Change your online banking password. We're not sure how long this vulnerability has been around, but it's possible some cyber-criminals already knew about it. If you've traveled in the past 12 months, it's a good idea to change your banking password -- and be sure to make it 10+ characters long, using both upper and lower case letters, as well as numbers and special symbols.

However, even without this latest threat, traveling and staying in hotels does increase a person's chances of getting hacked. Here are a few more steps people should take to protect themselves:

  • Don't do online banking while on the road. Any computer or tablet that's used to surf the web, check emails and especially log into public WiFi at hotels, airports and coffee shops is likely to have some type of malware on it. That means it can't be trusted to perform sensitive tasks like logging into a bank account. For travelers who must do online banking, a better option is to use a mobile banking app -- but, again, only use the cellular signal, not WiFi hotspots. Ideally, consumers should have a dedicated laptop at home that they only use to log into their bank account, and nothing else. Sounds paranoid perhaps, but in today's growing cyber-crime climate, it's essential.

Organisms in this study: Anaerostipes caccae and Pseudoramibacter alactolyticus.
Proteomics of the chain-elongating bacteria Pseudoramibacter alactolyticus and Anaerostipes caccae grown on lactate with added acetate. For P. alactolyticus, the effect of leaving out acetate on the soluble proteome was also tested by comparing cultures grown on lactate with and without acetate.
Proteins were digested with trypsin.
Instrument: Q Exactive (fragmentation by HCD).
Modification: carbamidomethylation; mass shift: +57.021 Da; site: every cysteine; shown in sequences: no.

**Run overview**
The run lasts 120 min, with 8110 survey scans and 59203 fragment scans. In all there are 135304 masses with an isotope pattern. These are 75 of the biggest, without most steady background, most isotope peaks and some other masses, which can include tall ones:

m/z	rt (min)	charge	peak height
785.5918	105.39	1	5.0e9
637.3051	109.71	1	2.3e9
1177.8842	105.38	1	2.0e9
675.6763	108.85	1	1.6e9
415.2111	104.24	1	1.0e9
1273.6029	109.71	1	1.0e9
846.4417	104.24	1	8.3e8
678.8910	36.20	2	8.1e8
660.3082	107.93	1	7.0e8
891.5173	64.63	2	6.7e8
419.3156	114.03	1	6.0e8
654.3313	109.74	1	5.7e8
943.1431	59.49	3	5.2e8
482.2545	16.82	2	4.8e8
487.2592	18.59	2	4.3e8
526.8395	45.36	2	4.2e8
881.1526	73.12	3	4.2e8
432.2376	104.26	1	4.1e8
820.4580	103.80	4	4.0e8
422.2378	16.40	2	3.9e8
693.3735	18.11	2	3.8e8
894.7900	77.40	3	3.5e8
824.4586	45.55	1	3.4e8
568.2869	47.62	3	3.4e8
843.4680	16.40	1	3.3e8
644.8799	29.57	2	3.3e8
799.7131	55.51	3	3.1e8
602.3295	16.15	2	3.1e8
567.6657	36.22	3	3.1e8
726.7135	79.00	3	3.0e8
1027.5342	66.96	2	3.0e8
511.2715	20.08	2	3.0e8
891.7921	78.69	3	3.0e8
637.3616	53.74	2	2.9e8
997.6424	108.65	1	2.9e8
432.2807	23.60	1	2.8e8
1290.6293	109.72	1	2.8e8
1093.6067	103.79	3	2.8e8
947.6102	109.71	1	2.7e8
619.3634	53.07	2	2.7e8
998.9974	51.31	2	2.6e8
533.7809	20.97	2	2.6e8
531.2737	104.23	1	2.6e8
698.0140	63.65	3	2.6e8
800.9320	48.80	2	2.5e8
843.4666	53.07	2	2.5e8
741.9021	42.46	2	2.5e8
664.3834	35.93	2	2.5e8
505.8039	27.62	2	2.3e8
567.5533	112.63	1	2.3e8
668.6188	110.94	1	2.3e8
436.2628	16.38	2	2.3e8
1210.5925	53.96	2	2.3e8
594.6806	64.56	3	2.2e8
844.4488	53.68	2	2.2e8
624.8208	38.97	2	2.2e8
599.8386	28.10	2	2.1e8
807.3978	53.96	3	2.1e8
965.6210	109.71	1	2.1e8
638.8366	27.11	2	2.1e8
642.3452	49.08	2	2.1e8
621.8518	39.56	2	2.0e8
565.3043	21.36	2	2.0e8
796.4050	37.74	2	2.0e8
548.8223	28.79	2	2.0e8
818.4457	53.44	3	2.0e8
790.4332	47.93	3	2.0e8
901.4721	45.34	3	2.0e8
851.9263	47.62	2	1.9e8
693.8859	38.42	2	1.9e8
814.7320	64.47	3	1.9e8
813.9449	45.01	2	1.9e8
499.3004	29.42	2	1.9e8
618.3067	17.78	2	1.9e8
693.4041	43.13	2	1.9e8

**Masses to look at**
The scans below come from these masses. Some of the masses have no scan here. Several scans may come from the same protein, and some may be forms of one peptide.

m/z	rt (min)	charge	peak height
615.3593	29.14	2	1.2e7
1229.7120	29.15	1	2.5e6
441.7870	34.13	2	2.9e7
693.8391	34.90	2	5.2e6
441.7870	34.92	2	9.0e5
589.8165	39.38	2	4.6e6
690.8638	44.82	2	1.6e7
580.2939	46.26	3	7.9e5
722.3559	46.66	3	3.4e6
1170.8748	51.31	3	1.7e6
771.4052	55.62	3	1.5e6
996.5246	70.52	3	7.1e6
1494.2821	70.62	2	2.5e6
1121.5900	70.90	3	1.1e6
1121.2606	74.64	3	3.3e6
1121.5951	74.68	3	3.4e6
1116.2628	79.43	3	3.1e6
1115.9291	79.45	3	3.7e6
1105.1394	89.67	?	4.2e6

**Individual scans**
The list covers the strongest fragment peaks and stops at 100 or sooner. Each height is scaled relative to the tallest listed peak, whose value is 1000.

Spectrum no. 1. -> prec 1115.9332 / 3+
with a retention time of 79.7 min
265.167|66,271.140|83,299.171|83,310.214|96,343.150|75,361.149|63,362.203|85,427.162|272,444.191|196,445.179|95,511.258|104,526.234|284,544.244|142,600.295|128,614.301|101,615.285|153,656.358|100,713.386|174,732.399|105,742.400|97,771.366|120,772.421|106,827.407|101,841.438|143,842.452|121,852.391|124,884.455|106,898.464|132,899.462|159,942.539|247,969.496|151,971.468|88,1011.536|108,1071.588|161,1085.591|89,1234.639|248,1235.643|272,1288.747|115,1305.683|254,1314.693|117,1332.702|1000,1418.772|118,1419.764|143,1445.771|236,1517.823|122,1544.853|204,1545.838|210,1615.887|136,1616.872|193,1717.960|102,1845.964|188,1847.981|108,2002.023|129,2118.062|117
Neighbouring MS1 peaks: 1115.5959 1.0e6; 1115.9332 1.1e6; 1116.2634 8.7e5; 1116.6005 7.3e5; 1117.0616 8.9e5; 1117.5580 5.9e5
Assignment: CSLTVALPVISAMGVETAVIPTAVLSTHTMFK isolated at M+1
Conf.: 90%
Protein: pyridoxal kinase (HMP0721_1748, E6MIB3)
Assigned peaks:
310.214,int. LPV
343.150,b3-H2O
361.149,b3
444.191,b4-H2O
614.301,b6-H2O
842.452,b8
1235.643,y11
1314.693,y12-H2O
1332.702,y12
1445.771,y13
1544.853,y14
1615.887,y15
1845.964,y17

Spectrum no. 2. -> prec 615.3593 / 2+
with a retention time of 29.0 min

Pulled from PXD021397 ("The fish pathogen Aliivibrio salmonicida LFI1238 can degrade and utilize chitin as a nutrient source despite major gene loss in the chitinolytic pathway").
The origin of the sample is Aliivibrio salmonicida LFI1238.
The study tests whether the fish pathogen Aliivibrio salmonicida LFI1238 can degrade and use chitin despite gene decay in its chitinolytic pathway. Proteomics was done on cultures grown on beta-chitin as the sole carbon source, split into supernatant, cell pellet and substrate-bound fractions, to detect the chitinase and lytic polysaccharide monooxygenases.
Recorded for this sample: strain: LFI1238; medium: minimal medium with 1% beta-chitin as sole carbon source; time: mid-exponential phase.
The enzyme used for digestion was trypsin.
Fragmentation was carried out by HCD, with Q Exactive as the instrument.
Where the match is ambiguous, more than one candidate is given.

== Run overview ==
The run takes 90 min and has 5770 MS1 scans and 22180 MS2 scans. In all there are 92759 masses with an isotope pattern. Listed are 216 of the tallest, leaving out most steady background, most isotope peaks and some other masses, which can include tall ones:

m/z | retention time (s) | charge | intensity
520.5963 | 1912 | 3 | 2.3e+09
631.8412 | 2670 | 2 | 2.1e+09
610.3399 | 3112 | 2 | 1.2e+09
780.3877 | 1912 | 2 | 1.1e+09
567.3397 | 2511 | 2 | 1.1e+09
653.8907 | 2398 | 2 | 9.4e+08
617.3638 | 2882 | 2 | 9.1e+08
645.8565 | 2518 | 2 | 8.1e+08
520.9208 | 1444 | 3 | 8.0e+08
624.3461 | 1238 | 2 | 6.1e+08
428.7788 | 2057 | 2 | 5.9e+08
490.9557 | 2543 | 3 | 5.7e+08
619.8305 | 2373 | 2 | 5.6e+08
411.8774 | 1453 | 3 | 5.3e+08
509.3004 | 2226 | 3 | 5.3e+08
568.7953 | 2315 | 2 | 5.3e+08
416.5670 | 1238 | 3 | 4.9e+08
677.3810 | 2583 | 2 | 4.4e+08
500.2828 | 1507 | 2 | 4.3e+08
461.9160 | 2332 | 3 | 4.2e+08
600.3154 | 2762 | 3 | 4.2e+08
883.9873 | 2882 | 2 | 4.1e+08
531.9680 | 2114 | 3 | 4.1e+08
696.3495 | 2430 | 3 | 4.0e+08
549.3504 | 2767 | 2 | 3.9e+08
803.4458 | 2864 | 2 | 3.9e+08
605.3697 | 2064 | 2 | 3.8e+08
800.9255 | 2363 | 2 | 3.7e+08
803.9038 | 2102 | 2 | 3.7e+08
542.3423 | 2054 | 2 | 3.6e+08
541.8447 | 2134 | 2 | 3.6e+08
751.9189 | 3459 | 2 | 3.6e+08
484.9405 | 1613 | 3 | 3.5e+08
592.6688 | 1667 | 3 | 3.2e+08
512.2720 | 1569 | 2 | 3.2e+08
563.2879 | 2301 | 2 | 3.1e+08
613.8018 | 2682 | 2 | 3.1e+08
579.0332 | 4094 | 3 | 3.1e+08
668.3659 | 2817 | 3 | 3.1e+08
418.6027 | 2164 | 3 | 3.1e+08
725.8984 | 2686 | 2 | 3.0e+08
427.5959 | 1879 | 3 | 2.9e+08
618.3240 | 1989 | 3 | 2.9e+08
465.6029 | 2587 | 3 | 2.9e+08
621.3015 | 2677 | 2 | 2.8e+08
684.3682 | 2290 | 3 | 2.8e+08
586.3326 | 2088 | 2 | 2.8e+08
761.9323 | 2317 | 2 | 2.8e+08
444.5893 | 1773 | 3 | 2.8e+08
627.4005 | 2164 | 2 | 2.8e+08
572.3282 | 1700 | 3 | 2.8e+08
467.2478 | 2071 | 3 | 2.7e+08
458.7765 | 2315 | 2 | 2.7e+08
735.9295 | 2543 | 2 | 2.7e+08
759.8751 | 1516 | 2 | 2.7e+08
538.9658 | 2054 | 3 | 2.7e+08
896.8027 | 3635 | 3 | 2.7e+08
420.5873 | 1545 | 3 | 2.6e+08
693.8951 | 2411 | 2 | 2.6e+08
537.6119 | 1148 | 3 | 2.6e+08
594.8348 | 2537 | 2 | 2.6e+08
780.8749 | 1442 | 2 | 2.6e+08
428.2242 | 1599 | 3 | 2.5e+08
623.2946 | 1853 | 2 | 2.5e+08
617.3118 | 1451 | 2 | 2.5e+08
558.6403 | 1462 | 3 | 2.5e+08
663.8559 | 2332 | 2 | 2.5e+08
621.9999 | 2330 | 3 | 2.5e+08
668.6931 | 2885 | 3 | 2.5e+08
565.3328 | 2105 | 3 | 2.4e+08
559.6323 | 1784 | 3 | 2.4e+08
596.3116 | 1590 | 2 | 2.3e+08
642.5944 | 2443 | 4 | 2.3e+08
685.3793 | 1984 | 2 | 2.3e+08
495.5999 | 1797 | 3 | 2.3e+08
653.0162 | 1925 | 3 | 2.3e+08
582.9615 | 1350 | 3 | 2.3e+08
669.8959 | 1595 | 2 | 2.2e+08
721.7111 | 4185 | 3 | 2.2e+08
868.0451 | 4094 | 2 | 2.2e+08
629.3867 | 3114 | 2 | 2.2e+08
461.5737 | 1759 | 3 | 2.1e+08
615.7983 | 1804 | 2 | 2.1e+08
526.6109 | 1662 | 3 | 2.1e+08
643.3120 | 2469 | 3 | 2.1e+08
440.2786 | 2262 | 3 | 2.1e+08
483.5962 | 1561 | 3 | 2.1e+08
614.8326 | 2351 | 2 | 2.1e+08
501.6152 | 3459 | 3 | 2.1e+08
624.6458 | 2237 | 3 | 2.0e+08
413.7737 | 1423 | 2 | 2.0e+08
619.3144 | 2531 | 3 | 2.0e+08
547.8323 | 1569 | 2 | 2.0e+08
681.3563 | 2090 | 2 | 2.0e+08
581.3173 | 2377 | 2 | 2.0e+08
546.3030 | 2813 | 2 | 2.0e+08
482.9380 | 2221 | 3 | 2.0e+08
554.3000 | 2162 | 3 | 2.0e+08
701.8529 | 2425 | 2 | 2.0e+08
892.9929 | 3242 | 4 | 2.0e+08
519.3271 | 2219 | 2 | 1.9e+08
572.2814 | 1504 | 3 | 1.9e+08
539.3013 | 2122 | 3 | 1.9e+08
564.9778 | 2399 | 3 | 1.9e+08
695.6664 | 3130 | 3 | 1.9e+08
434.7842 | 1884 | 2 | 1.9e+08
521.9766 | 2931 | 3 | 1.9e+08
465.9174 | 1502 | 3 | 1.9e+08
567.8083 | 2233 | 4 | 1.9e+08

• Protect your devices against theft. Every device taken on the road should have two things: a lock-out password that you're required to enter to access the device itself, and a remote wiping or disabling capability so if the device is stolen the personal data it contains won't be accessible.
  • Use a password manager. Most people have 12 or more online accounts they access on a regular basis. It's essential to use strong unique passwords for every one of them, and to change those passwords regularly, and the best way to ensure this actually happens is to use a password manager tool. This provides safe online storage of all your passwords so that you don't have to remember them -- you simply login to the password manager and it takes care of the rest.
  • Set up two-factor authentication. Whenever you have the option of adding two-factor authentication (or 2FA) to an online account, do it. 2FA makes it a lot harder to hack a person's account, as the attacker will have to get the password and the temporary code sent to that person's mobile phone. For travelers who are checking their online accounts from all types of vulnerable access points, this is one important way to raise your security level.
  • Foreign travel risks. For those who travel to Asia (particularly China), as well as Eastern Europe and Russia, it's strongly advised that you bring temporary devices with you as the chances of a malware infection are greater. In spy lingo, these are known as "burner" phones, but you don't have to be carrying state secrets to want to be safe. Temporary phones, tablets or laptops are recommended, that way you don't bring an infected device back into your work or home.
Go To Homepage

Before You Go